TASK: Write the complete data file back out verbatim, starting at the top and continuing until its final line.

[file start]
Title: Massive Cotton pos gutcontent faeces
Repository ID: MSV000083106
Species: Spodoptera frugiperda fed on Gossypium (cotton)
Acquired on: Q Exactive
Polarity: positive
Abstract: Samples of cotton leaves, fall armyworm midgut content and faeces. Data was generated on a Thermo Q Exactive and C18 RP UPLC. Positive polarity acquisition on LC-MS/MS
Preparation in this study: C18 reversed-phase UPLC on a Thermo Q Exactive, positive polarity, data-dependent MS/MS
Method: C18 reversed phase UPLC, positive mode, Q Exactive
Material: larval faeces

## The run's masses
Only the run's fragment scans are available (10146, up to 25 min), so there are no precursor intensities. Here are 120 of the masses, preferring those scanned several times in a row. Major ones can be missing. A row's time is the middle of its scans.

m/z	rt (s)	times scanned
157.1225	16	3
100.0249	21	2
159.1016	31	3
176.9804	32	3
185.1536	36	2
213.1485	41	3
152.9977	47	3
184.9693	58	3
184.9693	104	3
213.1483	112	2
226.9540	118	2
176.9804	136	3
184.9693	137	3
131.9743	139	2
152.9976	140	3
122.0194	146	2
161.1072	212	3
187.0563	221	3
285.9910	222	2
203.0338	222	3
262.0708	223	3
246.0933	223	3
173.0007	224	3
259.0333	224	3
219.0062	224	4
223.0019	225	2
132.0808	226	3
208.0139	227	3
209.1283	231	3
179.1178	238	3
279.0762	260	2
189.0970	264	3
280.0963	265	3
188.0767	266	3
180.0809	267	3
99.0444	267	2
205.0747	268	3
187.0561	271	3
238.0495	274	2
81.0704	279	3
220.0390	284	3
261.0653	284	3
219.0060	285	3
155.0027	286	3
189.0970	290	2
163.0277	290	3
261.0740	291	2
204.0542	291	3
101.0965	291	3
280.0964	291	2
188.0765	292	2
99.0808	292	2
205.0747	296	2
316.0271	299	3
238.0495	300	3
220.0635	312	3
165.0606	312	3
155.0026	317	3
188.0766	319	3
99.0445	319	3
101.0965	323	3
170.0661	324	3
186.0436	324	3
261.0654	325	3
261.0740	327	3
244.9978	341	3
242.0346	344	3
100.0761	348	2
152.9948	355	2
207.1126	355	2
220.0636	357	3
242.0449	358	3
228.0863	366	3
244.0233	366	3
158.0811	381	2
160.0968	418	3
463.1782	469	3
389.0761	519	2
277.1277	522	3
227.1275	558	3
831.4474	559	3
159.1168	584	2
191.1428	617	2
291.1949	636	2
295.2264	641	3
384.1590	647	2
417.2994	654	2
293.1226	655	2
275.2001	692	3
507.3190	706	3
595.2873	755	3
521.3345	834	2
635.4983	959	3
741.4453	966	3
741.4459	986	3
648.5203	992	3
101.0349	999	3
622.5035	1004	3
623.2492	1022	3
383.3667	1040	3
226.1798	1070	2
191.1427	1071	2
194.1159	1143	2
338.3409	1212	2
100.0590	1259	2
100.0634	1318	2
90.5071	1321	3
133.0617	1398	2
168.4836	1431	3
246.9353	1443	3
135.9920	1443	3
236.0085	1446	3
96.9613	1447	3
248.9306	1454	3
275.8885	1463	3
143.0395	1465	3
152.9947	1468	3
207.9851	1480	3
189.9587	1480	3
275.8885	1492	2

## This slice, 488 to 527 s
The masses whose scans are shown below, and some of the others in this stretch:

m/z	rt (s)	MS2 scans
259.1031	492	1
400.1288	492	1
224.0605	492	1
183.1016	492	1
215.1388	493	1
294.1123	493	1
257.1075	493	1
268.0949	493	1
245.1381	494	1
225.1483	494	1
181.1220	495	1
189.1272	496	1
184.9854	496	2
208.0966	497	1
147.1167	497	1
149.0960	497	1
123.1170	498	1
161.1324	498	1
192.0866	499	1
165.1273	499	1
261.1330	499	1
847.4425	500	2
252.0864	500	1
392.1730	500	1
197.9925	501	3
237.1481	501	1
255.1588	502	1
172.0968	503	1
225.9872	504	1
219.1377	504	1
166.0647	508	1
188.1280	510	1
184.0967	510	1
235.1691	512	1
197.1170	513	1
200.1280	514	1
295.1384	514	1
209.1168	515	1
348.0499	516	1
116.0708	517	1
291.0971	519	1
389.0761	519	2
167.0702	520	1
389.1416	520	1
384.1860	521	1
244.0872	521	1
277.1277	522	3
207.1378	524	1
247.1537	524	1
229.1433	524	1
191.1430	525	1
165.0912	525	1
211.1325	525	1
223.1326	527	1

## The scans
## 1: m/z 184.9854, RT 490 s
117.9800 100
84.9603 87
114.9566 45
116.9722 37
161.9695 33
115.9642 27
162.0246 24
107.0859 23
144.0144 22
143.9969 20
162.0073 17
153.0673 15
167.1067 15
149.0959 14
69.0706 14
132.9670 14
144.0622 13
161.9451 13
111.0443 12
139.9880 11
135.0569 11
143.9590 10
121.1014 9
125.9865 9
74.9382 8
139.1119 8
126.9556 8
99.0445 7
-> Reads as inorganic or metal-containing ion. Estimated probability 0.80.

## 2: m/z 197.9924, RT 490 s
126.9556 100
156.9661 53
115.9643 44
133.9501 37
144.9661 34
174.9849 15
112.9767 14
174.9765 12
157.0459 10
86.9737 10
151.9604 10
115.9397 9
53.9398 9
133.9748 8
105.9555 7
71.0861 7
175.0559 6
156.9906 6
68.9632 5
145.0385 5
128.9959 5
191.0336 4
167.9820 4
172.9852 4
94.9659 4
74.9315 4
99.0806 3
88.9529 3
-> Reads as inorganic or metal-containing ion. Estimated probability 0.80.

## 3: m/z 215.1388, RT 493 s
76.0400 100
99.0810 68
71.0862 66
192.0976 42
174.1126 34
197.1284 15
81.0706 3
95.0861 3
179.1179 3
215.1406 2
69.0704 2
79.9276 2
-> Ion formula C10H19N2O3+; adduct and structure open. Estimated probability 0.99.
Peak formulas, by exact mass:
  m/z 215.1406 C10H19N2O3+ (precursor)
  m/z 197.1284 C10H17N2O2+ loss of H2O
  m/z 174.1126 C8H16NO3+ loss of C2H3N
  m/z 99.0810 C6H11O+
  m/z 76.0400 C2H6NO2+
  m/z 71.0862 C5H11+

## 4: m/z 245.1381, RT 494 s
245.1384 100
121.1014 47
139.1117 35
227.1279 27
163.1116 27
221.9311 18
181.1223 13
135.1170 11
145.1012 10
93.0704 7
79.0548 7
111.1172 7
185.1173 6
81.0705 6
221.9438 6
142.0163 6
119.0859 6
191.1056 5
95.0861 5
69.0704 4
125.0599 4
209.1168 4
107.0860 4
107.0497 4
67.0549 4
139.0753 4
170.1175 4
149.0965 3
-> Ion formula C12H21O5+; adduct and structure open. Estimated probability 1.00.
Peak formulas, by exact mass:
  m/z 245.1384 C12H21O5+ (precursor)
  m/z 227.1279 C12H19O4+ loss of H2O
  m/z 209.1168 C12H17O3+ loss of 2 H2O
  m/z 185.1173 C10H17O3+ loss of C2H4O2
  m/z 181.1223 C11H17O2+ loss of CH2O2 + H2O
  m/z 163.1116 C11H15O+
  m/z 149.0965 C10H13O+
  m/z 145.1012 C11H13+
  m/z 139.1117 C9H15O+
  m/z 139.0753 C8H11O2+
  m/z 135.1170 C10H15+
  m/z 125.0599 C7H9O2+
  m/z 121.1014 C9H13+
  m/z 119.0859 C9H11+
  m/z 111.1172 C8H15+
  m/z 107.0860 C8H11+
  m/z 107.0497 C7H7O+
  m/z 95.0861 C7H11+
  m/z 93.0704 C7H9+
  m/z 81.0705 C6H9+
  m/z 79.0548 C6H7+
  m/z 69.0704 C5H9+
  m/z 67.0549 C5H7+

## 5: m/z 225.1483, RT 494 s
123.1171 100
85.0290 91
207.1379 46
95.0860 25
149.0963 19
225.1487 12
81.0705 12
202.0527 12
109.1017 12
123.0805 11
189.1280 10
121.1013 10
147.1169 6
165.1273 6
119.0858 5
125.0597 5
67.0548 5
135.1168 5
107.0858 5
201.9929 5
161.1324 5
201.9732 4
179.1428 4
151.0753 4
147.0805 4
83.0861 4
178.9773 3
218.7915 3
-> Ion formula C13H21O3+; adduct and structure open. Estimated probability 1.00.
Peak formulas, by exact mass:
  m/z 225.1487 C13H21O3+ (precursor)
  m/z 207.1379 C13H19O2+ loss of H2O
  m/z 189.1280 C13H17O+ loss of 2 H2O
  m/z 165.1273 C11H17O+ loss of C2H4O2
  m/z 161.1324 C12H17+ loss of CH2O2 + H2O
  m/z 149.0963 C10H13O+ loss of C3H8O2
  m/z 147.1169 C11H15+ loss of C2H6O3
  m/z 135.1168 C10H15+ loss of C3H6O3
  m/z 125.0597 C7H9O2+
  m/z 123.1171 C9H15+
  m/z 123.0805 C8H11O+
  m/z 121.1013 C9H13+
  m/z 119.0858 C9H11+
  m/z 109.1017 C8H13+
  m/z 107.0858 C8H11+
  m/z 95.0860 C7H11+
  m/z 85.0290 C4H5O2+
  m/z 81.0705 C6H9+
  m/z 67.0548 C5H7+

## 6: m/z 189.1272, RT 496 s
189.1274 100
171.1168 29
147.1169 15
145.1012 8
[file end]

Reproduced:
Title: Massive Cotton pos gutcontent faeces
Repository ID: MSV000083106
Species: Spodoptera frugiperda fed on Gossypium (cotton)
Acquired on: Q Exactive
Polarity: positive
Abstract: Samples of cotton leaves, fall armyworm midgut content and faeces. Data was generated on a Thermo Q Exactive and C18 RP UPLC. Positive polarity acquisition on LC-MS/MS
Preparation in this study: C18 reversed-phase UPLC on a Thermo Q Exactive, positive polarity, data-dependent MS/MS
Method: C18 reversed phase UPLC, positive mode, Q Exactive
Material: larval faeces

## The run's masses
Only the run's fragment scans are available (10146, up to 25 min), so there are no precursor intensities. Here are 120 of the masses, preferring those scanned several times in a row. Major ones can be missing. A row's time is the middle of its scans.

m/z	rt (s)	times scanned
157.1225	16	3
100.0249	21	2
159.1016	31	3
176.9804	32	3
185.1536	36	2
213.1485	41	3
152.9977	47	3
184.9693	58	3
184.9693	104	3
213.1483	112	2
226.9540	118	2
176.9804	136	3
184.9693	137	3
131.9743	139	2
152.9976	140	3
122.0194	146	2
161.1072	212	3
187.0563	221	3
285.9910	222	2
203.0338	222	3
262.0708	223	3
246.0933	223	3
173.0007	224	3
259.0333	224	3
219.0062	224	4
223.0019	225	2
132.0808	226	3
208.0139	227	3
209.1283	231	3
179.1178	238	3
279.0762	260	2
189.0970	264	3
280.0963	265	3
188.0767	266	3
180.0809	267	3
99.0444	267	2
205.0747	268	3
187.0561	271	3
238.0495	274	2
81.0704	279	3
220.0390	284	3
261.0653	284	3
219.0060	285	3
155.0027	286	3
189.0970	290	2
163.0277	290	3
261.0740	291	2
204.0542	291	3
101.0965	291	3
280.0964	291	2
188.0765	292	2
99.0808	292	2
205.0747	296	2
316.0271	299	3
238.0495	300	3
220.0635	312	3
165.0606	312	3
155.0026	317	3
188.0766	319	3
99.0445	319	3
101.0965	323	3
170.0661	324	3
186.0436	324	3
261.0654	325	3
261.0740	327	3
244.9978	341	3
242.0346	344	3
100.0761	348	2
152.9948	355	2
207.1126	355	2
220.0636	357	3
242.0449	358	3
228.0863	366	3
244.0233	366	3
158.0811	381	2
160.0968	418	3
463.1782	469	3
389.0761	519	2
277.1277	522	3
227.1275	558	3
831.4474	559	3
159.1168	584	2
191.1428	617	2
291.1949	636	2
295.2264	641	3
384.1590	647	2
417.2994	654	2
293.1226	655	2
275.2001	692	3
507.3190	706	3
595.2873	755	3
521.3345	834	2
635.4983	959	3
741.4453	966	3
741.4459	986	3
648.5203	992	3
101.0349	999	3
622.5035	1004	3
623.2492	1022	3
383.3667	1040	3
226.1798	1070	2
191.1427	1071	2
194.1159	1143	2
338.3409	1212	2
100.0590	1259	2
100.0634	1318	2
90.5071	1321	3
133.0617	1398	2
168.4836	1431	3
246.9353	1443	3
135.9920	1443	3
236.0085	1446	3
96.9613	1447	3
248.9306	1454	3
275.8885	1463	3
143.0395	1465	3
152.9947	1468	3
207.9851	1480	3
189.9587	1480	3
275.8885	1492	2

## This slice, 488 to 527 s
The masses whose scans are shown below, and some of the others in this stretch:

m/z	rt (s)	MS2 scans
259.1031	492	1
400.1288	492	1
224.0605	492	1
183.1016	492	1
215.1388	493	1
294.1123	493	1
257.1075	493	1
268.0949	493	1
245.1381	494	1
225.1483	494	1
181.1220	495	1
189.1272	496	1
184.9854	496	2
208.0966	497	1
147.1167	497	1
149.0960	497	1
123.1170	498	1
161.1324	498	1
192.0866	499	1
165.1273	499	1
261.1330	499	1
847.4425	500	2
252.0864	500	1
392.1730	500	1
197.9925	501	3
237.1481	501	1
255.1588	502	1
172.0968	503	1
225.9872	504	1
219.1377	504	1
166.0647	508	1
188.1280	510	1
184.0967	510	1
235.1691	512	1
197.1170	513	1
200.1280	514	1
295.1384	514	1
209.1168	515	1
348.0499	516	1
116.0708	517	1
291.0971	519	1
389.0761	519	2
167.0702	520	1
389.1416	520	1
384.1860	521	1
244.0872	521	1
277.1277	522	3
207.1378	524	1
247.1537	524	1
229.1433	524	1
191.1430	525	1
165.0912	525	1
211.1325	525	1
223.1326	527	1

## The scans
## 1: m/z 184.9854, RT 490 s
117.9800 100
84.9603 87
114.9566 45
116.9722 37
161.9695 33
115.9642 27
162.0246 24
107.0859 23
144.0144 22
143.9969 20
162.0073 17
153.0673 15
167.1067 15
149.0959 14
69.0706 14
132.9670 14
144.0622 13
161.9451 13
111.0443 12
139.9880 11
135.0569 11
143.9590 10
121.1014 9
125.9865 9
74.9382 8
139.1119 8
126.9556 8
99.0445 7
-> Reads as inorganic or metal-containing ion. Estimated probability 0.80.

## 2: m/z 197.9924, RT 490 s
126.9556 100
156.9661 53
115.9643 44
133.9501 37
144.9661 34
174.9849 15
112.9767 14
174.9765 12
157.0459 10
86.9737 10
151.9604 10
115.9397 9
53.9398 9
133.9748 8
105.9555 7
71.0861 7
175.0559 6
156.9906 6
68.9632 5
145.0385 5
128.9959 5
191.0336 4
167.9820 4
172.9852 4
94.9659 4
74.9315 4
99.0806 3
88.9529 3
-> Reads as inorganic or metal-containing ion. Estimated probability 0.80.

## 3: m/z 215.1388, RT 493 s
76.0400 100
99.0810 68
71.0862 66
192.0976 42
174.1126 34
197.1284 15
81.0706 3
95.0861 3
179.1179 3
215.1406 2
69.0704 2
79.9276 2
-> Ion formula C10H19N2O3+; adduct and structure open. Estimated probability 0.99.
Peak formulas, by exact mass:
  m/z 215.1406 C10H19N2O3+ (precursor)
  m/z 197.1284 C10H17N2O2+ loss of H2O
  m/z 174.1126 C8H16NO3+ loss of C2H3N
  m/z 99.0810 C6H11O+
  m/z 76.0400 C2H6NO2+
  m/z 71.0862 C5H11+

## 4: m/z 245.1381, RT 494 s
245.1384 100
121.1014 47
139.1117 35
227.1279 27
163.1116 27
221.9311 18
181.1223 13
135.1170 11
145.1012 10
93.0704 7
79.0548 7
111.1172 7
185.1173 6
81.0705 6
221.9438 6
142.0163 6
119.0859 6
191.1056 5
95.0861 5
69.0704 4
125.0599 4
209.1168 4
107.0860 4
107.0497 4
67.0549 4
139.0753 4
170.1175 4
149.0965 3
-> Ion formula C12H21O5+; adduct and structure open. Estimated probability 1.00.
Peak formulas, by exact mass:
  m/z 245.1384 C12H21O5+ (precursor)
  m/z 227.1279 C12H19O4+ loss of H2O
  m/z 209.1168 C12H17O3+ loss of 2 H2O
  m/z 185.1173 C10H17O3+ loss of C2H4O2
  m/z 181.1223 C11H17O2+ loss of CH2O2 + H2O
  m/z 163.1116 C11H15O+
  m/z 149.0965 C10H13O+
  m/z 145.1012 C11H13+
  m/z 139.1117 C9H15O+
  m/z 139.0753 C8H11O2+
  m/z 135.1170 C10H15+
  m/z 125.0599 C7H9O2+
  m/z 121.1014 C9H13+
  m/z 119.0859 C9H11+
  m/z 111.1172 C8H15+
  m/z 107.0860 C8H11+
  m/z 107.0497 C7H7O+
  m/z 95.0861 C7H11+
  m/z 93.0704 C7H9+
  m/z 81.0705 C6H9+
  m/z 79.0548 C6H7+
  m/z 69.0704 C5H9+
  m/z 67.0549 C5H7+

## 5: m/z 225.1483, RT 494 s
123.1171 100
85.0290 91
207.1379 46
95.0860 25
149.0963 19
225.1487 12
81.0705 12
202.0527 12
109.1017 12
123.0805 11
189.1280 10
121.1013 10
147.1169 6
165.1273 6
119.0858 5
125.0597 5
67.0548 5
135.1168 5
107.0858 5
201.9929 5
161.1324 5
201.9732 4
179.1428 4
151.0753 4
147.0805 4
83.0861 4
178.9773 3
218.7915 3
-> Ion formula C13H21O3+; adduct and structure open. Estimated probability 1.00.
Peak formulas, by exact mass:
  m/z 225.1487 C13H21O3+ (precursor)
  m/z 207.1379 C13H19O2+ loss of H2O
  m/z 189.1280 C13H17O+ loss of 2 H2O
  m/z 165.1273 C11H17O+ loss of C2H4O2
  m/z 161.1324 C12H17+ loss of CH2O2 + H2O
  m/z 149.0963 C10H13O+ loss of C3H8O2
  m/z 147.1169 C11H15+ loss of C2H6O3
  m/z 135.1168 C10H15+ loss of C3H6O3
  m/z 125.0597 C7H9O2+
  m/z 123.1171 C9H15+
  m/z 123.0805 C8H11O+
  m/z 121.1013 C9H13+
  m/z 119.0858 C9H11+
  m/z 109.1017 C8H13+
  m/z 107.0858 C8H11+
  m/z 95.0860 C7H11+
  m/z 85.0290 C4H5O2+
  m/z 81.0705 C6H9+
  m/z 67.0548 C5H7+

## 6: m/z 189.1272, RT 496 s
189.1274 100
171.1168 29
147.1169 15
145.1012 8